Kammerer on acquaintance and certainty

Many experiences have phenomenal properties: there is something it is like to have them. A puzzling fact about these properties is that we appear to know about them in a special, direct fashion: we are "acquainted" with the phenomenal properties of our experiences. Another, related puzzle is that we appear to know about these properties with absolute certainty: if you have an experience as of looking at a red wall, you can conclusively rule out the possibility that you have an experience as of looking at a green wall.

In Schwarz (2018), I put forward a tentative explanation of these facts. I argued that it would be useful for an agent in a world like ours to have a credence function defined over a space that includes special "imaginary" propositions that are causally tied to stimulations of their sense organs in such a way that any given stimulation makes the agent certain of a corresponding imaginary proposition. What we conceptualise as propositions about phenomenal properties (of our experience), I argued, might be such imaginary propositions.

Revised decision theory notes

I have revised the lecture notes for my "Belief, Desire, and Rational Choice" course, making lots of small improvements (I hope) here and there. The revised notes are here, and the LaTeX source is on github.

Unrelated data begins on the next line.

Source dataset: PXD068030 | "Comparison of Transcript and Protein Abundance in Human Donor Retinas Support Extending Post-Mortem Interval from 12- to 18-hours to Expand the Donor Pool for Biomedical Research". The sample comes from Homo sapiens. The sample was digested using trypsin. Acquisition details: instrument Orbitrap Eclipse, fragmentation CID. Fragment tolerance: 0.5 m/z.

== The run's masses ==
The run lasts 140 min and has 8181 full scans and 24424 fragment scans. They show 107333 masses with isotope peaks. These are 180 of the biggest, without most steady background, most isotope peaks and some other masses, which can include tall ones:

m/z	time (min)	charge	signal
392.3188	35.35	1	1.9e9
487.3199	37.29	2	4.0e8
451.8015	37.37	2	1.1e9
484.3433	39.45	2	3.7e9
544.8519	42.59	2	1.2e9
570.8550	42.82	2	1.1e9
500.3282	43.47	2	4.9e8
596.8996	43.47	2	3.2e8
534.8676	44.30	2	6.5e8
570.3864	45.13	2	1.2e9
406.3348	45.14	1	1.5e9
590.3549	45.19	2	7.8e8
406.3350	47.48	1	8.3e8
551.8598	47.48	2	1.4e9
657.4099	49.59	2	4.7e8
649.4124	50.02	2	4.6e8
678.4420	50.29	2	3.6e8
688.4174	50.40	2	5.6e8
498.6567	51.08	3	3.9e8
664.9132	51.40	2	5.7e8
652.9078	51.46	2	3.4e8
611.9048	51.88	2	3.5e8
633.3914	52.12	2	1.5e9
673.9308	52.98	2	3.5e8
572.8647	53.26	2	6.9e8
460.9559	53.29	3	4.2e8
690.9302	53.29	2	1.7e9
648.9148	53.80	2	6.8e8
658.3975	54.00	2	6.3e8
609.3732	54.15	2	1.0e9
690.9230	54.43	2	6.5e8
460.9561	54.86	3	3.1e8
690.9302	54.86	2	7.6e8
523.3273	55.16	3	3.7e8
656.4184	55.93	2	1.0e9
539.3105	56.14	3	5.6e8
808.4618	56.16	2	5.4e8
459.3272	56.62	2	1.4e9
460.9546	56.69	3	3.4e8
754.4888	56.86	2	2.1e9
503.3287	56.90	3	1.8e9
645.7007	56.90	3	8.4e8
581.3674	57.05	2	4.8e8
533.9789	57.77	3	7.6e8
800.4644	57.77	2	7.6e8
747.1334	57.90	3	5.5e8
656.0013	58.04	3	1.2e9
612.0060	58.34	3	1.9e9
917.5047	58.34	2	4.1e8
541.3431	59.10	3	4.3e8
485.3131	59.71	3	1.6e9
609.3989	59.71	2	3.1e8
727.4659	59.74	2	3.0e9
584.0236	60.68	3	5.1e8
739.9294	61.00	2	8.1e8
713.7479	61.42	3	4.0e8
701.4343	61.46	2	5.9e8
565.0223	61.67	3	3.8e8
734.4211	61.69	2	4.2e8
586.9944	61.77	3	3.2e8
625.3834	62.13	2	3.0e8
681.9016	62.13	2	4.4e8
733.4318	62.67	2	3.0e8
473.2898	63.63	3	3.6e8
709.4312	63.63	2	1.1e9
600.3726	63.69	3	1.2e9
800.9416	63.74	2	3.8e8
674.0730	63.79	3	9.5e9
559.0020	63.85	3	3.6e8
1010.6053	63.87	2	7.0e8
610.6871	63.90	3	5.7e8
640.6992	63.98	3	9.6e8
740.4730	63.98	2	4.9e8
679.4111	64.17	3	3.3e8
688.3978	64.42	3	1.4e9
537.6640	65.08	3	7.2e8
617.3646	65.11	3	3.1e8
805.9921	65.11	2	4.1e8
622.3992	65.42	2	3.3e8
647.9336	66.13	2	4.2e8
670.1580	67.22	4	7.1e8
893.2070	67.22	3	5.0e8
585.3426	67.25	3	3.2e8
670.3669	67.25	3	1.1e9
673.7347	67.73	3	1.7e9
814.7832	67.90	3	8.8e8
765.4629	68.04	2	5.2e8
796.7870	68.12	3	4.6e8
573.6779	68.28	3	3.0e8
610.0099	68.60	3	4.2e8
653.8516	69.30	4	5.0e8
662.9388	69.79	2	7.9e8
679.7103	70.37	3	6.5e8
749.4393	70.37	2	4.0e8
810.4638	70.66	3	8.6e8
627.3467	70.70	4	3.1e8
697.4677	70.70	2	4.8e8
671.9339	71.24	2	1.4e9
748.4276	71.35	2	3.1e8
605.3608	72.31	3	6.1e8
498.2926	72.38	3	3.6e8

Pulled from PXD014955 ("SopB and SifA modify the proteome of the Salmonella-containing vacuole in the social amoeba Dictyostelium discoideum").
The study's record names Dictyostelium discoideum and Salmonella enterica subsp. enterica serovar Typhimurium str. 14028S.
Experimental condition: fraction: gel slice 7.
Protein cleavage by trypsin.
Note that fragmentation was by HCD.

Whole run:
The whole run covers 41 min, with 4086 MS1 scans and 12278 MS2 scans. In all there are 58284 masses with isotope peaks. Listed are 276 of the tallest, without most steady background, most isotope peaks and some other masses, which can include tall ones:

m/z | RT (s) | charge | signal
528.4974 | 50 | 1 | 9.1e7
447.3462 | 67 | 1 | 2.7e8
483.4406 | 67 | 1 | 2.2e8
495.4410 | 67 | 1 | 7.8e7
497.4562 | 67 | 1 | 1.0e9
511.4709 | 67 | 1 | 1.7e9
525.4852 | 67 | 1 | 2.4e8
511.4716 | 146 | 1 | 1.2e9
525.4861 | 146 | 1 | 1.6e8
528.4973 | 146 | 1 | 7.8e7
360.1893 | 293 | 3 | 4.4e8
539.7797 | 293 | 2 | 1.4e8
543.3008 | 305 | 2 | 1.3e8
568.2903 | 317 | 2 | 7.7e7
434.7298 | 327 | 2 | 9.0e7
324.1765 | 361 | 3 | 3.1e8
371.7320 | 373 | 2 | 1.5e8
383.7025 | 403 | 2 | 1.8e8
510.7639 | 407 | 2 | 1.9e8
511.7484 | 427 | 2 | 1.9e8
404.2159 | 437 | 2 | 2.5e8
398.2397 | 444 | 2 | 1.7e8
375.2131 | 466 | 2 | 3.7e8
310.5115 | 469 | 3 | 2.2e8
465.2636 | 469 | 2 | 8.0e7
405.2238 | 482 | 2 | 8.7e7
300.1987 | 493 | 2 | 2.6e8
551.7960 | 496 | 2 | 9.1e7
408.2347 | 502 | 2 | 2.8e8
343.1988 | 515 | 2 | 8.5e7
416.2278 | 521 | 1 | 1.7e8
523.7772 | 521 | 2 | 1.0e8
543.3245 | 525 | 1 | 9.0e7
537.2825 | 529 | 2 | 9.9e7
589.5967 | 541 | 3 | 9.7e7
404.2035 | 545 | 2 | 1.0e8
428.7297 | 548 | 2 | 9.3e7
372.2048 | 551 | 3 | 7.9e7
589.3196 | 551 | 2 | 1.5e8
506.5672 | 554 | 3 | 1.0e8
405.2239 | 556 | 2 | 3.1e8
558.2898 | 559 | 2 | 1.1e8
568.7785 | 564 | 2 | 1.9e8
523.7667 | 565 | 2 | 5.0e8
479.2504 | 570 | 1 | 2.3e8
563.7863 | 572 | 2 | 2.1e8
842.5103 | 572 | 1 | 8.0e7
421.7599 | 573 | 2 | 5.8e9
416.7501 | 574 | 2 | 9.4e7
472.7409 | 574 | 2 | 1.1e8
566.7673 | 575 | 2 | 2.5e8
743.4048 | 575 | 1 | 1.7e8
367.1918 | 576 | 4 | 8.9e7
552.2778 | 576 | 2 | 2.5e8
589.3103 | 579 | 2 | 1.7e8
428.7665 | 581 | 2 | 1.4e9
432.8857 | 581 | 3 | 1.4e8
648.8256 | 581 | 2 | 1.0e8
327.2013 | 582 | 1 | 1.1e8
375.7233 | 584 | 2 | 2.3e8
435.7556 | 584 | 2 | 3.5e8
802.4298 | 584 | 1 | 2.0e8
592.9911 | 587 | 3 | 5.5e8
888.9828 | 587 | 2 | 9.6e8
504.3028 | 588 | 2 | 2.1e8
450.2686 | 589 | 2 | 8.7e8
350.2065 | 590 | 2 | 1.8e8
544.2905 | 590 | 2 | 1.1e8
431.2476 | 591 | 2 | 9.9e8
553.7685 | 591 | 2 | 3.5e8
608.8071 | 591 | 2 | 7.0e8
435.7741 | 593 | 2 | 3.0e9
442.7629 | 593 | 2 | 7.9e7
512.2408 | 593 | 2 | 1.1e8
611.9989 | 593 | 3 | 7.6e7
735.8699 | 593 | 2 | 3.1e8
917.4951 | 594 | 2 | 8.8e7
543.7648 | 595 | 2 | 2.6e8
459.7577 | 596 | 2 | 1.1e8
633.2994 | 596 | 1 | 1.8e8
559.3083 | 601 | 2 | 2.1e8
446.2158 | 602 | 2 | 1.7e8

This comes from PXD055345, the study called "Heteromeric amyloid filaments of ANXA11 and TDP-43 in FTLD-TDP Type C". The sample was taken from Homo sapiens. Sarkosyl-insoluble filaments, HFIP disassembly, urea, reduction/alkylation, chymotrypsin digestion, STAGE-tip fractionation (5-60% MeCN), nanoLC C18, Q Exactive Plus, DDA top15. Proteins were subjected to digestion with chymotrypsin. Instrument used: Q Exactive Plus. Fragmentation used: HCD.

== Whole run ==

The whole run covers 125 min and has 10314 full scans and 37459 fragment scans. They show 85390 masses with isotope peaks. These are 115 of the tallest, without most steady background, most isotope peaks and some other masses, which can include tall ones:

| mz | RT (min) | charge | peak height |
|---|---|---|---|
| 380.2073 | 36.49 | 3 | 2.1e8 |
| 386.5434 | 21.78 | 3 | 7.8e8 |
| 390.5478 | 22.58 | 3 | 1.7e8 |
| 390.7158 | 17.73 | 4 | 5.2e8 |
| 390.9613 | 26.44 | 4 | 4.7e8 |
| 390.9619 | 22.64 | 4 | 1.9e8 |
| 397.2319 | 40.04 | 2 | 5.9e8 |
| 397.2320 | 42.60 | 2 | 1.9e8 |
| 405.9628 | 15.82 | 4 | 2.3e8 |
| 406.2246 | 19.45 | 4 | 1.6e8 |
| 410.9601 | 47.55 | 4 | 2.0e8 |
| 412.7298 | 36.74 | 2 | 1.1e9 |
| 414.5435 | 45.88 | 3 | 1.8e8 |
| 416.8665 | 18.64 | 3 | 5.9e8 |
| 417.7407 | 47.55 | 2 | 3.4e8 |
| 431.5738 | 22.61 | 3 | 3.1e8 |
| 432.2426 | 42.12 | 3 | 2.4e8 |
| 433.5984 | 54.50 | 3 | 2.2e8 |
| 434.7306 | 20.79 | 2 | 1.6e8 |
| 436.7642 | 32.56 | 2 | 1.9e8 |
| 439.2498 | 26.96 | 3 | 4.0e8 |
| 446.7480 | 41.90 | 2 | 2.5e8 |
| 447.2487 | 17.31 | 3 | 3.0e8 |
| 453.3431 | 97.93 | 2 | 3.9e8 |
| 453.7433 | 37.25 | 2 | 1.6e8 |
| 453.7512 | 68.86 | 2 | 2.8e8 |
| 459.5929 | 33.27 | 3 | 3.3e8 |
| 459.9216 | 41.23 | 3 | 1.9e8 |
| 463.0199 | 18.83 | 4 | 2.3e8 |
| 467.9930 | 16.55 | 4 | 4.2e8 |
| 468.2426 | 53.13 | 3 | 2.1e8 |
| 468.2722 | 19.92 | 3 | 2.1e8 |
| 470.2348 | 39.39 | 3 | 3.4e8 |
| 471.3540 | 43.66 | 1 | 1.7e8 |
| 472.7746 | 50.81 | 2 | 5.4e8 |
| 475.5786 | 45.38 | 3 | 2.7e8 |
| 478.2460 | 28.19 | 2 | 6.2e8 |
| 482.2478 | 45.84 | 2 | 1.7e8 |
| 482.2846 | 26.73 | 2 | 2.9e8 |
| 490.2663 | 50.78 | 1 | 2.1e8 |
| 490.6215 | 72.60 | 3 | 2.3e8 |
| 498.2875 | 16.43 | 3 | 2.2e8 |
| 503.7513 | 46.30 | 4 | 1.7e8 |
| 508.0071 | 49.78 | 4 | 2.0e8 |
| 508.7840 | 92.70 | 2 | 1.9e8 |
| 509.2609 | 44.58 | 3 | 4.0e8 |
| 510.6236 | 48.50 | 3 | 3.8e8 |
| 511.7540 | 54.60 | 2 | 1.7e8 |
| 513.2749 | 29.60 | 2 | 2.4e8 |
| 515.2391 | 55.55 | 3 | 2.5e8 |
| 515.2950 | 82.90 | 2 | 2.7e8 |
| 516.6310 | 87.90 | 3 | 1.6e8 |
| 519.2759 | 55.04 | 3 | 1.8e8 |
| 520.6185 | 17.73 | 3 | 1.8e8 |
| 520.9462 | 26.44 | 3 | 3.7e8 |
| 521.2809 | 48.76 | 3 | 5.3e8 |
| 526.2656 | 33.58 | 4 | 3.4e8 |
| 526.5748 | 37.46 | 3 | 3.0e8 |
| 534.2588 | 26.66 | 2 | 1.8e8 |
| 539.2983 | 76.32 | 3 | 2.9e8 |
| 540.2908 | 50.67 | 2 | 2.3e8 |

Nair on adding up reasons

Often there are many reasons for and against a certain act or belief. How do these reasons combine to an overall reason? Nair (2021) tries to give an answer.

Nair's starting point is a little more specific. Nair intuits that there are cases in which two equally strong reasons combine to a reason that is twice as strong as the individual reasons. In other cases, however, the combined reason is just as strong as the individual reasons, or even weaker.

To make sense this, we need to explain (1) how strengths of reason can be represented numerically, and (2) under what conditions the strengths of different reasons add up.

Binding and pre-emptive binding in Newcomb's Problem

When I recently taught Newcomb's Problem in an undergraduate class, opinions were – of course – divided. Some students were one-boxers, some were two-boxers. But few of the one-boxers were EDTers. I hadn't realised this in earlier years. Many of them agreed, after some back and forth, that their reasoning also supports one-boxing in a variation of Newcomb's Problem in which both boxes are transparent. In this version of the case, EDT says that you should two-box.

The argument students gave in support of one-boxing is that committing to one-boxing would make it likely that a million dollars is put into the opaque box.

This line of thought is most convincing if we assume that you know in advance that you will face Newcomb's Problem, before the prediction is made. It is uncontroversial that if you can commit yourself to one-boxing at this point, then you should do it.

By "committing", I mean what Arntzenius, Elga, and Hawthorne (2004) call "binding". By committing yourself to one-box, you would effectively turn your future self into an automaton that is sure to one-box. Your future self would no longer make a decision, based on their information and goals at the time. They would simply execute your plan.